Do ivy-league students speak differently on Yik Yak ?

If you aren't already familiar, Yik Yak is a social media service that operates more like the graffiti on a bathroom stall than a traditional social media site like Facebook. The service's three major selling points are:

  1. It's completely anonymous.
  2. You're communicating with everyone within a 10-mile radius of you.
  3. It's democratic: everyone can vote on the postings.

The service has seen its fair share of controversy due to high-school students using it for bullying, but Yik-Yak has since blocked the app around most high schools in the United States. 

I became interested in the service because it's fun to look at -- you're seeing completely anonymous posts from everyone around your college/university, and this anonymity leads people to be honest about things that they'd prefer to not attach their name to. The voting aspect adds an interesting dynamic to the service, because you're seeing things that the anonymous general population finds interesting.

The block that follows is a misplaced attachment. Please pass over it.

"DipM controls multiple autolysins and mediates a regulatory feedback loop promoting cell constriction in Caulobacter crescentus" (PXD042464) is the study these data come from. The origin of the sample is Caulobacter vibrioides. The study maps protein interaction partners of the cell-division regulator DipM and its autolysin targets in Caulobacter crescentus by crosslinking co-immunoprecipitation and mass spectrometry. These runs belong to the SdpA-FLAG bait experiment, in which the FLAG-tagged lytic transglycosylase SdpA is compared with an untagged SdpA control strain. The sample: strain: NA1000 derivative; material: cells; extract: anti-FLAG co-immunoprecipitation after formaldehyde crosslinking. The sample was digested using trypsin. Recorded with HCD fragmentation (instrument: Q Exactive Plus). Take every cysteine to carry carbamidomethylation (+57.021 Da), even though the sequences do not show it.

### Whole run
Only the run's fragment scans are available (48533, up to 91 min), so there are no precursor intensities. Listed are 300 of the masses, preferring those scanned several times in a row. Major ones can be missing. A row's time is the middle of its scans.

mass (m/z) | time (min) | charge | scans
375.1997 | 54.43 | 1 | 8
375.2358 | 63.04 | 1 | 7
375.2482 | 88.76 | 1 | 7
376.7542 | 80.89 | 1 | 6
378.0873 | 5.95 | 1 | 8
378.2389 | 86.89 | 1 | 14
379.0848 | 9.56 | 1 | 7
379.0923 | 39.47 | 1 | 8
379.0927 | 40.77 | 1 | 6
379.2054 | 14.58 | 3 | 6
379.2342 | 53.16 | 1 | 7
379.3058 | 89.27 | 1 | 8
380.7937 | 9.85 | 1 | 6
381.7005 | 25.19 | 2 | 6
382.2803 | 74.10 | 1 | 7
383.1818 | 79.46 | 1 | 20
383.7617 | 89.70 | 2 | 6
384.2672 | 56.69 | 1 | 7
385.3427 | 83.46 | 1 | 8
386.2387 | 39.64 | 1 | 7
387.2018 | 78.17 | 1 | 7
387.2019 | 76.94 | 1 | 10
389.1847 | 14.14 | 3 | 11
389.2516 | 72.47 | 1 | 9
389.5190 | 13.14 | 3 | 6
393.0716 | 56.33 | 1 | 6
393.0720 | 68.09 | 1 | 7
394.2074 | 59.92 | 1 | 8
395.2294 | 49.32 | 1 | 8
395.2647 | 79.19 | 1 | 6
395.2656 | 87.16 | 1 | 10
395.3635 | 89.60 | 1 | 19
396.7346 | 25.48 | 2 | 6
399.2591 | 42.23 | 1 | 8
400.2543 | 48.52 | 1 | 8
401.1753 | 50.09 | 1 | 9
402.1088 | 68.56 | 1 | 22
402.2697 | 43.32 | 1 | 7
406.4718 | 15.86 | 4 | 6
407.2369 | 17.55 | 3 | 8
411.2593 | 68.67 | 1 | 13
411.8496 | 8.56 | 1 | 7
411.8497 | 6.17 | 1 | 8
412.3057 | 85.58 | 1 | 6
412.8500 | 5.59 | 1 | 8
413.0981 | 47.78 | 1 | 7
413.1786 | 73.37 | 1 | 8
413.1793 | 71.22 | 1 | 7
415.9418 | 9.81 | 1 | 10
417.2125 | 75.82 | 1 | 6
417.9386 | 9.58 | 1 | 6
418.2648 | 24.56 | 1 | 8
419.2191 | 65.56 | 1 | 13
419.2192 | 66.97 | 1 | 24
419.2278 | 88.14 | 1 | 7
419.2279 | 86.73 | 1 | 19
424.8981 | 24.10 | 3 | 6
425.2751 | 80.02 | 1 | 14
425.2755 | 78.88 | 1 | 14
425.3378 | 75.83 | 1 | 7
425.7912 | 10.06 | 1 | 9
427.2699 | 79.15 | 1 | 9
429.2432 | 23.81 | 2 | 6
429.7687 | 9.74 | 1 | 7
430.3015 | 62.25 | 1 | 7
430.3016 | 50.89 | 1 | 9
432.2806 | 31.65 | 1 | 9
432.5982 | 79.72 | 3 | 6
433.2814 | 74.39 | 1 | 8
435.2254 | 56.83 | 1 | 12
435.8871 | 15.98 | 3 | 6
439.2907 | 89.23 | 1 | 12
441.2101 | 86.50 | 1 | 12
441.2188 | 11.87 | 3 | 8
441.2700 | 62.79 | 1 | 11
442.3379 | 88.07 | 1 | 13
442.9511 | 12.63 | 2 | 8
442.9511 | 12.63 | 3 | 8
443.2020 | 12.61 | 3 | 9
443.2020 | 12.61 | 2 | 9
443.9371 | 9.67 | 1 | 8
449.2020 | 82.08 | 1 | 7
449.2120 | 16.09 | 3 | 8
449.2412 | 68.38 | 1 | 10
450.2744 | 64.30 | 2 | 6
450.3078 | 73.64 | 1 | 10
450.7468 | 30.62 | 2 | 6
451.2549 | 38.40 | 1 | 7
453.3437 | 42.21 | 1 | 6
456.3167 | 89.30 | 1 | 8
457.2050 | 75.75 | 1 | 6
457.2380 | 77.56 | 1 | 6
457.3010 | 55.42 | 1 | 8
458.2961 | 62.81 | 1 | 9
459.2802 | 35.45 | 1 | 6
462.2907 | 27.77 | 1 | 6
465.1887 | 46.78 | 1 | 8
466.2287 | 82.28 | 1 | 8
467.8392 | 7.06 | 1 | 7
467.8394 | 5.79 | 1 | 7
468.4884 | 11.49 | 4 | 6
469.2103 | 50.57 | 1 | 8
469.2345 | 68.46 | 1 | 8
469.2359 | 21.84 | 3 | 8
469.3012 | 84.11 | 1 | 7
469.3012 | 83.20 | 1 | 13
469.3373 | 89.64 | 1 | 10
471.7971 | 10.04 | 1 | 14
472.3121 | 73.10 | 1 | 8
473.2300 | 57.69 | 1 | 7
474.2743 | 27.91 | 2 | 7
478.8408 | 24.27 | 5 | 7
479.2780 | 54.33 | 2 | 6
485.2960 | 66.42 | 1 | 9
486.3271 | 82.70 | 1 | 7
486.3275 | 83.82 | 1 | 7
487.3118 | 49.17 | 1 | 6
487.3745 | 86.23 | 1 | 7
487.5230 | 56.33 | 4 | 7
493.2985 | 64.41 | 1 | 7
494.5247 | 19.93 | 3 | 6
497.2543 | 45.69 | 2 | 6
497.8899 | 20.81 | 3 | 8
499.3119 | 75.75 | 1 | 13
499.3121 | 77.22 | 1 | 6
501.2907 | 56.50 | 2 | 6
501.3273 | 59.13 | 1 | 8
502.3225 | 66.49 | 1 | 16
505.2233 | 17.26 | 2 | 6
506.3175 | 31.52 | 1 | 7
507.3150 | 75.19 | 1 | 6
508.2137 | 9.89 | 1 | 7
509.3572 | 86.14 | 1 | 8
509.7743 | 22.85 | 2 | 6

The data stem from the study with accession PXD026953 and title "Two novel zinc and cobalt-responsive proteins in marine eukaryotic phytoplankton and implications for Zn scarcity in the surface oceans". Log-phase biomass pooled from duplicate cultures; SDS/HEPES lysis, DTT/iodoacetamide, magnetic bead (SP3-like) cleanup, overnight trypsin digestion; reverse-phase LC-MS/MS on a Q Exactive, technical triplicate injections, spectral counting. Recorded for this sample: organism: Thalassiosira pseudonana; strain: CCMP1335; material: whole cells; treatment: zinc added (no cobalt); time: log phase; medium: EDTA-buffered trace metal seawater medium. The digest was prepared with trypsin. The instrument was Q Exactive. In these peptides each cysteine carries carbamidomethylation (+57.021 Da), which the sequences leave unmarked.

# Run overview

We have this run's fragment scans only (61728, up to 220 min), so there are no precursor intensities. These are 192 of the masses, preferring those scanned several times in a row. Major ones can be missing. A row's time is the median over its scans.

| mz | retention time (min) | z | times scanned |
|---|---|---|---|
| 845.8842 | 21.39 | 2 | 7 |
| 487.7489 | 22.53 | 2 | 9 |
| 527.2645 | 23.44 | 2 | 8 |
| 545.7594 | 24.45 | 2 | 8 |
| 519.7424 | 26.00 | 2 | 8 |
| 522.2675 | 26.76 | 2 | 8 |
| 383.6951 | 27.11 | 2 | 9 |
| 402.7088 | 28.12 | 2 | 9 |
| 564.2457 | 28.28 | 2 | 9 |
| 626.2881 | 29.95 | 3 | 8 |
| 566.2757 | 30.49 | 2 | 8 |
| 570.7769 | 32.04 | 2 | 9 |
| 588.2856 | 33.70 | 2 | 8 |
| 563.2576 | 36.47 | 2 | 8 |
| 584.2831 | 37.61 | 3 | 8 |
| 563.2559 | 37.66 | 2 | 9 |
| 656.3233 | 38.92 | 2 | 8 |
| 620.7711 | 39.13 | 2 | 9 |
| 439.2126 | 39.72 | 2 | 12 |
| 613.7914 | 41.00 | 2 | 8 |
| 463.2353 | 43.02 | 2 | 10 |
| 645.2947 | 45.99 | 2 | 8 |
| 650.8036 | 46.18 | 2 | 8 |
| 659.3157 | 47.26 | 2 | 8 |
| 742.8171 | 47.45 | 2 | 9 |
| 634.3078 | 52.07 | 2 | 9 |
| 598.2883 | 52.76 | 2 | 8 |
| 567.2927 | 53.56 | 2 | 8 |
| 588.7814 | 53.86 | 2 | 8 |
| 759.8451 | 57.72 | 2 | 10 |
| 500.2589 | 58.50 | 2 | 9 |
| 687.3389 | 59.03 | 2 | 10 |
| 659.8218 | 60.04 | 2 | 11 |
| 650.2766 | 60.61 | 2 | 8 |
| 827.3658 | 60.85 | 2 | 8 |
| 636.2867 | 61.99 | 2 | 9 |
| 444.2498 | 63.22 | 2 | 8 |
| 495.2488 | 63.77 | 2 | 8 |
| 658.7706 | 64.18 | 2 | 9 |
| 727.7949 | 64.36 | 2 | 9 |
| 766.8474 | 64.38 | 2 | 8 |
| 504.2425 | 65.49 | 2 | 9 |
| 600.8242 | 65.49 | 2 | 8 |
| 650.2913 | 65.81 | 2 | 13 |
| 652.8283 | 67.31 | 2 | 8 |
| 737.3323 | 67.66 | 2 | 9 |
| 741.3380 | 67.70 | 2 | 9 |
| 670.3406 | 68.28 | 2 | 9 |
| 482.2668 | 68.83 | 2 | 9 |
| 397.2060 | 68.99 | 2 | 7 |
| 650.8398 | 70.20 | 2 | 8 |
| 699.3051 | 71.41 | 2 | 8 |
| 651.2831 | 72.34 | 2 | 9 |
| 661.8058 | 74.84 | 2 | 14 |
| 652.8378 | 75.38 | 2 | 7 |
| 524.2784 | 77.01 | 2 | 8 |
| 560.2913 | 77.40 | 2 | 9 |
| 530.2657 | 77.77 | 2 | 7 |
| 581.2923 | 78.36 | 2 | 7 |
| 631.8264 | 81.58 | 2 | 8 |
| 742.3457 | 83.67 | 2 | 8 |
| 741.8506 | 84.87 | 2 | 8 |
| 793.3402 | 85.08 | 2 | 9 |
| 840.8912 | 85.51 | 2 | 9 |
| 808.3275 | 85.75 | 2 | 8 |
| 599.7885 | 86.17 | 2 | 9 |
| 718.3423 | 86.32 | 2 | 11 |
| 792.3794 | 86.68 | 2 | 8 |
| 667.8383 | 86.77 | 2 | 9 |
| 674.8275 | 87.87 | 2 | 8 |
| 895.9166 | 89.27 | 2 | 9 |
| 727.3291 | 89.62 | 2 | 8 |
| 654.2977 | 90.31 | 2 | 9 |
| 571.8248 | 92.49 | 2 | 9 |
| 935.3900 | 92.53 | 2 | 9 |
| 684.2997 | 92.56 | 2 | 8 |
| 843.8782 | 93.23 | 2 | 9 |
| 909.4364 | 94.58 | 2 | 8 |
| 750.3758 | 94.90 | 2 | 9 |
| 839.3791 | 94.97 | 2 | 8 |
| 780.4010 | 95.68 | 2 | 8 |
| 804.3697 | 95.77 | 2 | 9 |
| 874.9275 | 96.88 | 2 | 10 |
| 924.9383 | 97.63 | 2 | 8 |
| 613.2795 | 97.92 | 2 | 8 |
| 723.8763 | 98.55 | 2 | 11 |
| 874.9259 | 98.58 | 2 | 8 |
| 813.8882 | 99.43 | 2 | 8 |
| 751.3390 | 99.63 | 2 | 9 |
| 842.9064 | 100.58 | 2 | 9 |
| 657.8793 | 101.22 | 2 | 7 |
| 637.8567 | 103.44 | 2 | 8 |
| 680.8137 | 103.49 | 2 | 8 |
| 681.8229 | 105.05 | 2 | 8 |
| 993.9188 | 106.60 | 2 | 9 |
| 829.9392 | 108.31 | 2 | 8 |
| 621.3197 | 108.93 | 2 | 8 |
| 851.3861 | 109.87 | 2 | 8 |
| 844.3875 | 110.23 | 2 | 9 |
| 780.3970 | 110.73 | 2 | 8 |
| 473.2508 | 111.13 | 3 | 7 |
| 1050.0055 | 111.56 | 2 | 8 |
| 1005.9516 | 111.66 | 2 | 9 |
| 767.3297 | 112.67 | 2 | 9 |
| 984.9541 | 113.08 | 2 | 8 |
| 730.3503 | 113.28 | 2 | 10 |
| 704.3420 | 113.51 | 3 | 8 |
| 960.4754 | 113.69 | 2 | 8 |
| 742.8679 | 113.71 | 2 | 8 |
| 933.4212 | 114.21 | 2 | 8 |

I find that it has the effect of allowing people to share raw emotions, and other people to viscerally, binarily, agree or disagree with them. The author has the ability to write these words -- to convey an emotion -- and like in real life, there will be some that people respond to, and others that get ignored.

This unique dynamic made me wonder how college students at different colleges speak. What do MIT and Harvard students really have to say? And how does a big state school compare? What about community college? 

I made a Python program to gather a bunch of data at different colleges -- I recorded the top posts at a bunch of different colleges: when they were posted, how many people liked them, and the content of the messages.

I collected a bunch of data, and I have to go through it all. I'll let you know when I learn more.